But there is another reason. There are lots of very sensible people who argue for British withdrawal from the European Union. Those on the left who complain that it is tying our economic policy into a downward spiral of austerity; those on the right who argue that its over-regulation hampers enterprise; those in the centre who say that it stifles national diversity. And they've all got a point. But, if there ever was a EU Referendum, and their side won, that victory would not have been delivered by their small fractions of sensible objection. It would belong in the main part to those those who don't like foreigners very much and who thus want to have as little to do with them as possible. Those who want to look back rather than forward.

And, much as I might disagree with them, even I accept they'd only want to look backwards to 1945, not to 1707. I, on the other hand, am for looking forward. For, as Tawney observed "If there is to be a golden age, it will lie not in the past but in the future."


  1. Your state also spends your taxes on nuclear weapons and engages in dubious wars which alienate us from large parts of the world. It has unelected lawmakers and a preponderance of privately educated ministers and top civil servants. It's economy is one of the most unfair in the world. And the current state of its democracy means there's next to no chance of changing any of the above.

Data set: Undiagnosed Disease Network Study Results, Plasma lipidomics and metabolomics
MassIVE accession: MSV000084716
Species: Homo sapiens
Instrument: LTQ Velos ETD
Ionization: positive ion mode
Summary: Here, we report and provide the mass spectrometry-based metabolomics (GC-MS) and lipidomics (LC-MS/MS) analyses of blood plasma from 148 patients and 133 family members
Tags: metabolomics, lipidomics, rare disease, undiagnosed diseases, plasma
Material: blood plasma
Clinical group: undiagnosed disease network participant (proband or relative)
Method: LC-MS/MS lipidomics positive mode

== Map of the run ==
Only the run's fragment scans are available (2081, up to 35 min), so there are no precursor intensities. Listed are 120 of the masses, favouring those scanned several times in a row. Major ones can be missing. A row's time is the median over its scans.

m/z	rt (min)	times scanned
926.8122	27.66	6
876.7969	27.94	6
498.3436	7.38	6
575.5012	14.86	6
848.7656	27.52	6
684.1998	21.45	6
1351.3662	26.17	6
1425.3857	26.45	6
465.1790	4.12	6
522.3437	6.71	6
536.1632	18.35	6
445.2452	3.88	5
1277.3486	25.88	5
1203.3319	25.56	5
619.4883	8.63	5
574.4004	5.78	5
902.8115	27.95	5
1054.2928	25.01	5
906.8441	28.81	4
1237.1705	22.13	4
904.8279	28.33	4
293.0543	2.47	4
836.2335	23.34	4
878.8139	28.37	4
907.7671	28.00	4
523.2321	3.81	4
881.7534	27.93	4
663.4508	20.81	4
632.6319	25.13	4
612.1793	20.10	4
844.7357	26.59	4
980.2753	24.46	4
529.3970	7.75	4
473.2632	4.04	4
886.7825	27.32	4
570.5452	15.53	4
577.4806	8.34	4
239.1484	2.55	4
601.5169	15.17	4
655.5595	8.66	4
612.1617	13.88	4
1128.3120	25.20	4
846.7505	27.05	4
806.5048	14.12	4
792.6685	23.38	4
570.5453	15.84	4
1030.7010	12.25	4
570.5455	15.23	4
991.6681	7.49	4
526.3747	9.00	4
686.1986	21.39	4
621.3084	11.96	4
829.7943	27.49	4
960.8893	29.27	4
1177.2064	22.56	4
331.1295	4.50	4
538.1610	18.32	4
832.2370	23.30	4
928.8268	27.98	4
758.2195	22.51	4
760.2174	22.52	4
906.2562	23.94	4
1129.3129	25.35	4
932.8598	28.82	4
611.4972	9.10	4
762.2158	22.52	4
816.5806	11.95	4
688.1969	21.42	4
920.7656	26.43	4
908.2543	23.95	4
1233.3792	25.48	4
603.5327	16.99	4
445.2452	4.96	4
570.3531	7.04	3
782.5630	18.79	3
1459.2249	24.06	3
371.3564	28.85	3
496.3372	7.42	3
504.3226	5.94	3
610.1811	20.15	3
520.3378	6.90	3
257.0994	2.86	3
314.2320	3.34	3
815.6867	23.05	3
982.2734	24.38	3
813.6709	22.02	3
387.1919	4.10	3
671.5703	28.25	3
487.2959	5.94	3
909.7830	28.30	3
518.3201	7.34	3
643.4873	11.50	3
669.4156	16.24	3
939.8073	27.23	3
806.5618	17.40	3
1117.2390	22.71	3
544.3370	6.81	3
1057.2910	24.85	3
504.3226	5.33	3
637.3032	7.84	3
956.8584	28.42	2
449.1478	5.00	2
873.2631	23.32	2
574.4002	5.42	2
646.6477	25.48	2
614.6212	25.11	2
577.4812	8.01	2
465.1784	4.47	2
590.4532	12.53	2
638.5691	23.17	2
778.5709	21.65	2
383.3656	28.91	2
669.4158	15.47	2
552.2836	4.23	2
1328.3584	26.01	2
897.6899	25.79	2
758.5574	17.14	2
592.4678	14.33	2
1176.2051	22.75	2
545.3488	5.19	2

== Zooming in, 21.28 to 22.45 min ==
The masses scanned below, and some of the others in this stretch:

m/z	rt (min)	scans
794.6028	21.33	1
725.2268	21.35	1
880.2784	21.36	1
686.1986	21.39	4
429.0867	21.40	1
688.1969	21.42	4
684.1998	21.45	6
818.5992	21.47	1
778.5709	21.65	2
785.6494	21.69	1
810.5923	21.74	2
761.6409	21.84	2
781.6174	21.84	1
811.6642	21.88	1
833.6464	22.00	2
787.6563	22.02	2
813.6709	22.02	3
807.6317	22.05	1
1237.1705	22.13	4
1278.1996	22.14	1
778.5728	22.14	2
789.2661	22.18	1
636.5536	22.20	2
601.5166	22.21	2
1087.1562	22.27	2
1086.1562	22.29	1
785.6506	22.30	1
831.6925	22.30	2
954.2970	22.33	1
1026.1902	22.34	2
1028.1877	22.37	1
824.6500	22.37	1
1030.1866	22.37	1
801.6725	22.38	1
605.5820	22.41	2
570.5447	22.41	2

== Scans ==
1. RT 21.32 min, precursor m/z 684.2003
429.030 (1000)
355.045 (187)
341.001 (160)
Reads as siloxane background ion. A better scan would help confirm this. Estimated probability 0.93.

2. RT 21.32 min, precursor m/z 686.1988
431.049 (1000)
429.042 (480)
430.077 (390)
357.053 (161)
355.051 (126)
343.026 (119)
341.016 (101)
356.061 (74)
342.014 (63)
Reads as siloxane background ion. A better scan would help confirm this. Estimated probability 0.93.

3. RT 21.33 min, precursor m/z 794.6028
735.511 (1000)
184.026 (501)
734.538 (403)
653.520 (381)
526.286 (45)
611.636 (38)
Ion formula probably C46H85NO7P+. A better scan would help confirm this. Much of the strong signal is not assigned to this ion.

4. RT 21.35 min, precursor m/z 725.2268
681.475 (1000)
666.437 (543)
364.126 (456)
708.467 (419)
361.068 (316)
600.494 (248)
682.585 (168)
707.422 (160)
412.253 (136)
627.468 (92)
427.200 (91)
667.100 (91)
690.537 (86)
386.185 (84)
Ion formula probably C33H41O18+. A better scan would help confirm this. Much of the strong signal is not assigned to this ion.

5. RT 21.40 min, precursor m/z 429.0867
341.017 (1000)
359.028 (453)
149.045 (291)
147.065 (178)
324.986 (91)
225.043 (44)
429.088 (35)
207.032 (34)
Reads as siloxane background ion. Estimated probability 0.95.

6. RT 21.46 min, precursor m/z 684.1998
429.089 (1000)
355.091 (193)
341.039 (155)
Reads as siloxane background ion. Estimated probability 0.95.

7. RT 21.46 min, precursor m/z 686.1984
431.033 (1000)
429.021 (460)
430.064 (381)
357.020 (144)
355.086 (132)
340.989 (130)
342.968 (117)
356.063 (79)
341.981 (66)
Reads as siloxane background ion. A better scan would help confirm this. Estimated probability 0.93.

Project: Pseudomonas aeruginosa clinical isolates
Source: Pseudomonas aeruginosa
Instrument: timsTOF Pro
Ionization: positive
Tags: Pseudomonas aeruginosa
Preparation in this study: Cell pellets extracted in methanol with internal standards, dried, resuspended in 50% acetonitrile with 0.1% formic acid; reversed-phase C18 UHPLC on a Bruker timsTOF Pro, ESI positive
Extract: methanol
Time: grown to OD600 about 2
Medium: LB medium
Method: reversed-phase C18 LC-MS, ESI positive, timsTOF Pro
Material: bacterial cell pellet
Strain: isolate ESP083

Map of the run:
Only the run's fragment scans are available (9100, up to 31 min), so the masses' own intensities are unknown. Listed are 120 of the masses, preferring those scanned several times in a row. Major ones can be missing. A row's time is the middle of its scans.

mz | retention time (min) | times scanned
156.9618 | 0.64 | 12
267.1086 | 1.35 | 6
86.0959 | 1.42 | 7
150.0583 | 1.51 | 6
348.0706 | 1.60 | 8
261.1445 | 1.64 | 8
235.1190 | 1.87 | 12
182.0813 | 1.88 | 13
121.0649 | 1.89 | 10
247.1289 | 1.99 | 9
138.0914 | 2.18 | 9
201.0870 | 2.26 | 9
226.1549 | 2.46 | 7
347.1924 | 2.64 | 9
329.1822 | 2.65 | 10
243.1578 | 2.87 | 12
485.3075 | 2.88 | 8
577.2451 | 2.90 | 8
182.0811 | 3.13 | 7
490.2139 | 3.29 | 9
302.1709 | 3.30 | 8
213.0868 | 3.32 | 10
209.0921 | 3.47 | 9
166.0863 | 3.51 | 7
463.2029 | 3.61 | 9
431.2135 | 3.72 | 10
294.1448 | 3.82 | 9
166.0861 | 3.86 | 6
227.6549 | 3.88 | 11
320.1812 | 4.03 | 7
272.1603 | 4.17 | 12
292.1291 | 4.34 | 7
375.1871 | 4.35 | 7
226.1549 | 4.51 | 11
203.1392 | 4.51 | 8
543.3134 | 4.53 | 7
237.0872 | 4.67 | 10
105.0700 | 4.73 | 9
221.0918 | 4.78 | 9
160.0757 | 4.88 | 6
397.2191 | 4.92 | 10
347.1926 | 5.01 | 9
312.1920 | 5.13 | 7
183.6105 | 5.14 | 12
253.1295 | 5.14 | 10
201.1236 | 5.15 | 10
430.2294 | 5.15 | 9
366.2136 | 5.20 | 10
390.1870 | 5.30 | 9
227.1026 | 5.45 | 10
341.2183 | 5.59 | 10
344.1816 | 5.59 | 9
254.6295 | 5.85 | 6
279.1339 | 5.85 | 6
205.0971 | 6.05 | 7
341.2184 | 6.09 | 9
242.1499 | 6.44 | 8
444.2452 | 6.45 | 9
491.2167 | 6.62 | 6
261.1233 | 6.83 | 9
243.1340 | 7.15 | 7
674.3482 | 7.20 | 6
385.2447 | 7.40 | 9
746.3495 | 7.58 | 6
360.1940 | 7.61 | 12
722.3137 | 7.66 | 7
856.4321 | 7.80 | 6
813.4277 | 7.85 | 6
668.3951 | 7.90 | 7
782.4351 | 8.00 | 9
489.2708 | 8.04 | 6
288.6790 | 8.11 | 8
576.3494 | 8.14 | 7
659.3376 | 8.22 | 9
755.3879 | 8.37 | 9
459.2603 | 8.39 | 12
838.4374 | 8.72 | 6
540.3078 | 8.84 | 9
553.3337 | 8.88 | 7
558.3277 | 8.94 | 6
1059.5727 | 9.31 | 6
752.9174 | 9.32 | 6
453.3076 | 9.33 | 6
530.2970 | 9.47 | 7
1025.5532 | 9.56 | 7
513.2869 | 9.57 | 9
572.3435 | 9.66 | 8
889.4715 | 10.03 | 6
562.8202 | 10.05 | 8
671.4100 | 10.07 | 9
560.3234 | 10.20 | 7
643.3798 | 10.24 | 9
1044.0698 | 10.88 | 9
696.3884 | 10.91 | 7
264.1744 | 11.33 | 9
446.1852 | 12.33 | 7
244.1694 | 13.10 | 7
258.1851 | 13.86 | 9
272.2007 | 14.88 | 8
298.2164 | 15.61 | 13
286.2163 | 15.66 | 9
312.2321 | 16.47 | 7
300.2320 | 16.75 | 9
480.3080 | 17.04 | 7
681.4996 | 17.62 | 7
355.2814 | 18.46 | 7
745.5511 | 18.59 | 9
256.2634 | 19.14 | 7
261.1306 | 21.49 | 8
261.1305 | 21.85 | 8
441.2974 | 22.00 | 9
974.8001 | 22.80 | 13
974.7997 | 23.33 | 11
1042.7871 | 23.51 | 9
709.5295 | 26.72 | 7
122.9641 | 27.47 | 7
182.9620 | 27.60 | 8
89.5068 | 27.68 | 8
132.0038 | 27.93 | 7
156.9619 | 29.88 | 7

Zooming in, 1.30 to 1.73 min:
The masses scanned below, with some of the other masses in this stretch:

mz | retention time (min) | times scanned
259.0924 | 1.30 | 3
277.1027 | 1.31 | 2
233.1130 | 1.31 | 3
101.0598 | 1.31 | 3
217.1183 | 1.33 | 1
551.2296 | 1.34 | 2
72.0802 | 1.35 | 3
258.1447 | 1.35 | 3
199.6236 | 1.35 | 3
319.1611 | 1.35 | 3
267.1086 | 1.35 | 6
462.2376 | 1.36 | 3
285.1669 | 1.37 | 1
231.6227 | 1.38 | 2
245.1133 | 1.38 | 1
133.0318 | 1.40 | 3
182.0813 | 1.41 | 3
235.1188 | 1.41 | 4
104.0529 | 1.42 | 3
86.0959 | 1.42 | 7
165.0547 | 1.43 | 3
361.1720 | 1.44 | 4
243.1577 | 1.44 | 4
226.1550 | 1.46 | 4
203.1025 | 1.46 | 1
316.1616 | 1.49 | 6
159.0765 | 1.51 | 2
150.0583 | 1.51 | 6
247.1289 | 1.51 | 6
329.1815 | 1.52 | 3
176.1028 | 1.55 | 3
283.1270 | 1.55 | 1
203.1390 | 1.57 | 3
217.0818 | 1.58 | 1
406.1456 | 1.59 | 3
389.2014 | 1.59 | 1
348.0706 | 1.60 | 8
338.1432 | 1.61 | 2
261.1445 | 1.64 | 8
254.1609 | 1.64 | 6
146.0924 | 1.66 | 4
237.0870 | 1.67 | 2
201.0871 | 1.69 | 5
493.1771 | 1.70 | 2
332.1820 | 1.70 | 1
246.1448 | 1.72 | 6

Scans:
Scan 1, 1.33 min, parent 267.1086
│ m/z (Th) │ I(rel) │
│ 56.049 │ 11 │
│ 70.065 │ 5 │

You could be part of building a state which could be much better than that, but no, you're quite comfy as you are.

  2. You have, of course, put your finger on it. Ian is doing just fine out of the status quo. He's a lawyer. He's not poor. He can afford to look at the coalition's savage attacks on the poor and the sick and the disabled and the vulnerable as an ideological abstract, in much the same way most of us look at famines in Africa or genocides in far-off places we couldn't quite pinpoint on a map, like Syria or Burma.

    Such things are clearly bad, but we can safely pontificate about them because we have no responsibility to do anything about them. Well-off Labour activists like Ian are obliged to denounce the Tories in principle, but the Tories being in government makes very little ACTUAL practical difference to his life, so he can afford to treat it as a wee political game, a bit of sport.

    In that, Ian and his ilk have a luxury that a great many people can't afford. It's that luxury which allowed Labour to sell out so many of its principles for power, and ensured that once they got power they did so little with it.

    The Tories being in power doesn't noticeably change Ian's life, so he can afford to casually dismiss the value of an independent Scottish Government freeing the poor and vulnerable from their clutches.

    To some people, though - and demographics show that the SNP's growing support comes mostly from such people - it's not abstract at all, not just a silly wee power game. It's a matter of something close to life and death, and that Labour sneer so easily about that is the greatest of all their many shames.